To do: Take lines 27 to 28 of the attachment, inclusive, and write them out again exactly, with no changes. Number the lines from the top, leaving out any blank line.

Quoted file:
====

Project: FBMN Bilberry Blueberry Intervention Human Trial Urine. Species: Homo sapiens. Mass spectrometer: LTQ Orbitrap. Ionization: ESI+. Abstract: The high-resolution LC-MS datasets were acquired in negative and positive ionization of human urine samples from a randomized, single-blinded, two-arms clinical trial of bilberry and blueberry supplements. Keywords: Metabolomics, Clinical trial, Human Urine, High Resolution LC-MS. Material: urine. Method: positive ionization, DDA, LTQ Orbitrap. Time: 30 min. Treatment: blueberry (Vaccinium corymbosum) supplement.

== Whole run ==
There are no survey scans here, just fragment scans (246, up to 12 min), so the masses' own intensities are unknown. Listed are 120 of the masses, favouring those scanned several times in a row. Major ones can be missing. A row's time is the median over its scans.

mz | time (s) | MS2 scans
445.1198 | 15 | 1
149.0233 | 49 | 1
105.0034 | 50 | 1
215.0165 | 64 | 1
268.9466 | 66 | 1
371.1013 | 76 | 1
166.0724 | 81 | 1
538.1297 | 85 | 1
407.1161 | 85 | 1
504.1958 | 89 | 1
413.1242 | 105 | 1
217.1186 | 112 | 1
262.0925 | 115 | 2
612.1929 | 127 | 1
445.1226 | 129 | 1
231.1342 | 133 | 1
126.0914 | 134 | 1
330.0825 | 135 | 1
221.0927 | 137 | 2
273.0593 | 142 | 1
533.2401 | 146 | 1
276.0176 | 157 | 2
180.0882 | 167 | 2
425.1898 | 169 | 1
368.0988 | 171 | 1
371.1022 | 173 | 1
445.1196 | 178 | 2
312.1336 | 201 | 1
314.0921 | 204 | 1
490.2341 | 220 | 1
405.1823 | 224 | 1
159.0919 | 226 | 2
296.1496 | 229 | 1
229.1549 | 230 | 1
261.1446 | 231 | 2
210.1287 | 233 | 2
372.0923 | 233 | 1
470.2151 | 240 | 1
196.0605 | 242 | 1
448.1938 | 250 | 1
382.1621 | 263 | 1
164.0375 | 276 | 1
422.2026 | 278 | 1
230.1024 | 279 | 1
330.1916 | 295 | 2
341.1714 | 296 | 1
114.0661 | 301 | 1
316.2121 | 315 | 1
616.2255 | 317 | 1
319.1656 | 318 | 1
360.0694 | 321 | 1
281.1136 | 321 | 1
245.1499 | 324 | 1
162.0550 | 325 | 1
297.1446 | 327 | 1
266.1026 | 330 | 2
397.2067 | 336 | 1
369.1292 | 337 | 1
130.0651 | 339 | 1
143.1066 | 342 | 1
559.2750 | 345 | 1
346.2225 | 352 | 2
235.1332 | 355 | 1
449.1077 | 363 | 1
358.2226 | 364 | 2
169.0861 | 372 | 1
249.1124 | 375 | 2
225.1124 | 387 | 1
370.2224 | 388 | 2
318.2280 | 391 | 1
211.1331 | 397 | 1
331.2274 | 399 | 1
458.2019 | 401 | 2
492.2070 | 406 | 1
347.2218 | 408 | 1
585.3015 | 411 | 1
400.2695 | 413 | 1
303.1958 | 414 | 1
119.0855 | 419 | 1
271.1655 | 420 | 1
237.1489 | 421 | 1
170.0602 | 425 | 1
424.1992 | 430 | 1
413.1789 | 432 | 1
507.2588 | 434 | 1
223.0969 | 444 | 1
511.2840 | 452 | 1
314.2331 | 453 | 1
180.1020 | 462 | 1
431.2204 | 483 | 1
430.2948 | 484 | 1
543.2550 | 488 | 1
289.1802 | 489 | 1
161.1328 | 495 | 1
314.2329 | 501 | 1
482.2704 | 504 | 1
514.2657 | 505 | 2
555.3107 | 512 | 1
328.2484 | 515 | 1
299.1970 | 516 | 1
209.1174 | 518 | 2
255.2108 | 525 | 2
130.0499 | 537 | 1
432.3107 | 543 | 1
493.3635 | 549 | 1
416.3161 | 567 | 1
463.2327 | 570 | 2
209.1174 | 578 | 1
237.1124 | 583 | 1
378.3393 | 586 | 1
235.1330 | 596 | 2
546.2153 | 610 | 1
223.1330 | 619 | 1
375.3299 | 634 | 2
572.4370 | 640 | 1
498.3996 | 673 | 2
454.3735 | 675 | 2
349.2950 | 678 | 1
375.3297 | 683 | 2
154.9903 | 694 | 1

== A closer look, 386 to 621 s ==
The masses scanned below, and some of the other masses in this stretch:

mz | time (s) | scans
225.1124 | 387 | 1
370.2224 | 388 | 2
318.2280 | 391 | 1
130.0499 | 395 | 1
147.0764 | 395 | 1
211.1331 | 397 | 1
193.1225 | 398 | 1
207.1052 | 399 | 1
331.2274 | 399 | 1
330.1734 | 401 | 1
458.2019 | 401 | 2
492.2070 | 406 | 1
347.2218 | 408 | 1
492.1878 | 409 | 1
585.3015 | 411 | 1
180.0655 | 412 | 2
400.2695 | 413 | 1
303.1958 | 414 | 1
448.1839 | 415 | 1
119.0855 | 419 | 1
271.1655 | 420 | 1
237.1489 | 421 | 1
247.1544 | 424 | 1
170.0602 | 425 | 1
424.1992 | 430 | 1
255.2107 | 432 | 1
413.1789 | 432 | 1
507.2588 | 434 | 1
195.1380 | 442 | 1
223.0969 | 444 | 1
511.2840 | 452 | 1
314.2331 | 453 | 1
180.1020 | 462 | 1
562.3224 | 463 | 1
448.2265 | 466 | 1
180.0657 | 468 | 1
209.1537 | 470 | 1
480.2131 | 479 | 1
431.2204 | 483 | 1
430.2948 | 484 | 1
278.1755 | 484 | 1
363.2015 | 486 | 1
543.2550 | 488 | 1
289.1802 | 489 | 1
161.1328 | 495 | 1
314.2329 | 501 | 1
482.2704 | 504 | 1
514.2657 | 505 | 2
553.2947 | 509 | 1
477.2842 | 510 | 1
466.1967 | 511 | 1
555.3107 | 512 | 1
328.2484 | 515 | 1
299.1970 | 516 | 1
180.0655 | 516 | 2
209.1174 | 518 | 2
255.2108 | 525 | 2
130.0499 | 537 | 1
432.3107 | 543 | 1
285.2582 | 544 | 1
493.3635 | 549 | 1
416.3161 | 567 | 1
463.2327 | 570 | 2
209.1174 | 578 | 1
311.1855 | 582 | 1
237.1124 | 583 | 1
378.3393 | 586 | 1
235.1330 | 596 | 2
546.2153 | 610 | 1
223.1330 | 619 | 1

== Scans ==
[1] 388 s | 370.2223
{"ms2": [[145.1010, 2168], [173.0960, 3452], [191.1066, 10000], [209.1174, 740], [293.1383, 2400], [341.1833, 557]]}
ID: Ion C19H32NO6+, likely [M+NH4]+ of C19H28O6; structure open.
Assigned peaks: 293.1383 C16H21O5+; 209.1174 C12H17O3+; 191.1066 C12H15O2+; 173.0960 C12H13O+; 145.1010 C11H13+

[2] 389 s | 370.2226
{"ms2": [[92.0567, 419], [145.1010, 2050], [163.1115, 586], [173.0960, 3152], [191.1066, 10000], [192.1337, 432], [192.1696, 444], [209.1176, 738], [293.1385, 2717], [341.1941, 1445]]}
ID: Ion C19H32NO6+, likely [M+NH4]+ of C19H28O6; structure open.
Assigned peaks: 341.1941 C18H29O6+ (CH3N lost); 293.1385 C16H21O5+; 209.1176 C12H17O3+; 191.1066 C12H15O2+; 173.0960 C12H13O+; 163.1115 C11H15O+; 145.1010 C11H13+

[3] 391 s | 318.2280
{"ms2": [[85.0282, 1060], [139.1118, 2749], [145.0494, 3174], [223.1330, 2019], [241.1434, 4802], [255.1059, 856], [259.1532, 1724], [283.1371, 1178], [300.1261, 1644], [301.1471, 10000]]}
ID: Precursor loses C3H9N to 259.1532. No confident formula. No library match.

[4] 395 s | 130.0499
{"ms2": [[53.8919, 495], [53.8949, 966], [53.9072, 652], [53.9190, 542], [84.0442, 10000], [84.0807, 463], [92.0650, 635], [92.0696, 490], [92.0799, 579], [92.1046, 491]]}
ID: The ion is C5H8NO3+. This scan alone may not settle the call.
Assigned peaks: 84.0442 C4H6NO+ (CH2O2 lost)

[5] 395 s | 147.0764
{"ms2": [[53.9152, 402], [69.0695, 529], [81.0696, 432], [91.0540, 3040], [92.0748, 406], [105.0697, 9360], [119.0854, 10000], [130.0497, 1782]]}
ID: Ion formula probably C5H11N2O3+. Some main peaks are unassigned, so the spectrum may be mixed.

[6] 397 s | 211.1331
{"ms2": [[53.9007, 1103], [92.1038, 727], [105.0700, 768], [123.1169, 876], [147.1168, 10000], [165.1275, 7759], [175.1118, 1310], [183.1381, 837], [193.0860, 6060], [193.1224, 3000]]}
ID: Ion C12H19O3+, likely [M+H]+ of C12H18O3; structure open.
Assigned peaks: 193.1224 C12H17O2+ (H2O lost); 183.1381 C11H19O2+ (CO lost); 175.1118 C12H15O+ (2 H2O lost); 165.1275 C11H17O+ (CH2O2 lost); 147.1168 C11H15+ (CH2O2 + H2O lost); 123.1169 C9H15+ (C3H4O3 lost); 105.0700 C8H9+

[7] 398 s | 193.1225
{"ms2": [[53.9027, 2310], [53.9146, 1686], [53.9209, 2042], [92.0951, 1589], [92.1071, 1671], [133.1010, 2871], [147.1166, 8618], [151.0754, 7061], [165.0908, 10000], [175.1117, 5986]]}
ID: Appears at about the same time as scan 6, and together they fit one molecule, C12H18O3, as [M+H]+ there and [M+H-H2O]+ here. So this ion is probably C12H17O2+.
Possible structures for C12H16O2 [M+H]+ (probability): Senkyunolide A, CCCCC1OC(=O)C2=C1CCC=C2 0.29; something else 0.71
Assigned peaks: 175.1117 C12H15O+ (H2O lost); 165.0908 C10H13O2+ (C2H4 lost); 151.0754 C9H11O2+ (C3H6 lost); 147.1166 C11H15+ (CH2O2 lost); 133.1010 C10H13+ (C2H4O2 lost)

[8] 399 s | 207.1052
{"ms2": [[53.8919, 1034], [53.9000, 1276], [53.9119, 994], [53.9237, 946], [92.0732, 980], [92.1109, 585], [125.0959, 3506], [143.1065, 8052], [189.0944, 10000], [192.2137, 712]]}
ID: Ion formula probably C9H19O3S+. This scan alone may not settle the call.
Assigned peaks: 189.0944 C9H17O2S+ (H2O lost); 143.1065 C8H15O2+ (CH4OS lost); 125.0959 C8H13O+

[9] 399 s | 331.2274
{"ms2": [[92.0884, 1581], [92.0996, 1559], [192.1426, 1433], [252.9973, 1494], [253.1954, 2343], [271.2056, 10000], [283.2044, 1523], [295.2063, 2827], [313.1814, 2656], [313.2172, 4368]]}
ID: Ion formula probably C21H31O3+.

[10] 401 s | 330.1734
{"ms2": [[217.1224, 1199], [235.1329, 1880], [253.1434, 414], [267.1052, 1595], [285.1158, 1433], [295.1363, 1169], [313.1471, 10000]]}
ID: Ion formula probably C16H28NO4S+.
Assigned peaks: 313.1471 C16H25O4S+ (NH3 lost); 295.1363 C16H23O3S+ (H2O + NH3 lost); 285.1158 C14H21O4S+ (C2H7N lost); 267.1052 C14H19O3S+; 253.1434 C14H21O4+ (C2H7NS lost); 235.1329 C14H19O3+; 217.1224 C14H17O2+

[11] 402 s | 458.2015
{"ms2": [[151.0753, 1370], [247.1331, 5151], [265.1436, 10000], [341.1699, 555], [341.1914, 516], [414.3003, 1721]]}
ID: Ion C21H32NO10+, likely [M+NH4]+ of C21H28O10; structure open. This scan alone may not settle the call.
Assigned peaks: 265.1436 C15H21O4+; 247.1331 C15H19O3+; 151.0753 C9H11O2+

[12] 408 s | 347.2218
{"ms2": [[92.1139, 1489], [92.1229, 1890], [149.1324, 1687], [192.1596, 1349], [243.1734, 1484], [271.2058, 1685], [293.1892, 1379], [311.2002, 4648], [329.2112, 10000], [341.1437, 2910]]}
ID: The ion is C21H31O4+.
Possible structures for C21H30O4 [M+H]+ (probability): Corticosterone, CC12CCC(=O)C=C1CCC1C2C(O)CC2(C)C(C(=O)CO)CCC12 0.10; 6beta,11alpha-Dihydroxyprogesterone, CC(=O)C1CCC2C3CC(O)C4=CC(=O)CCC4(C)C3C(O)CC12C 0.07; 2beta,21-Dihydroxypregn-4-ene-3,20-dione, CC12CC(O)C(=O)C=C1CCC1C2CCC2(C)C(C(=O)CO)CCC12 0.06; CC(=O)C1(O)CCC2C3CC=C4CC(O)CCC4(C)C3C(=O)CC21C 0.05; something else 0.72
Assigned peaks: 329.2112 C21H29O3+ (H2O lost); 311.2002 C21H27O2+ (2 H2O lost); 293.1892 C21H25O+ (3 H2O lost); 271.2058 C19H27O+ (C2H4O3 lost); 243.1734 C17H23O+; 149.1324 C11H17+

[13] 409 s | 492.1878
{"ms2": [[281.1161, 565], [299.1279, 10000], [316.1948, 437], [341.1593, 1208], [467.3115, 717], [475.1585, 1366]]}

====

180.0882 | 167 | 2
425.1898 | 169 | 1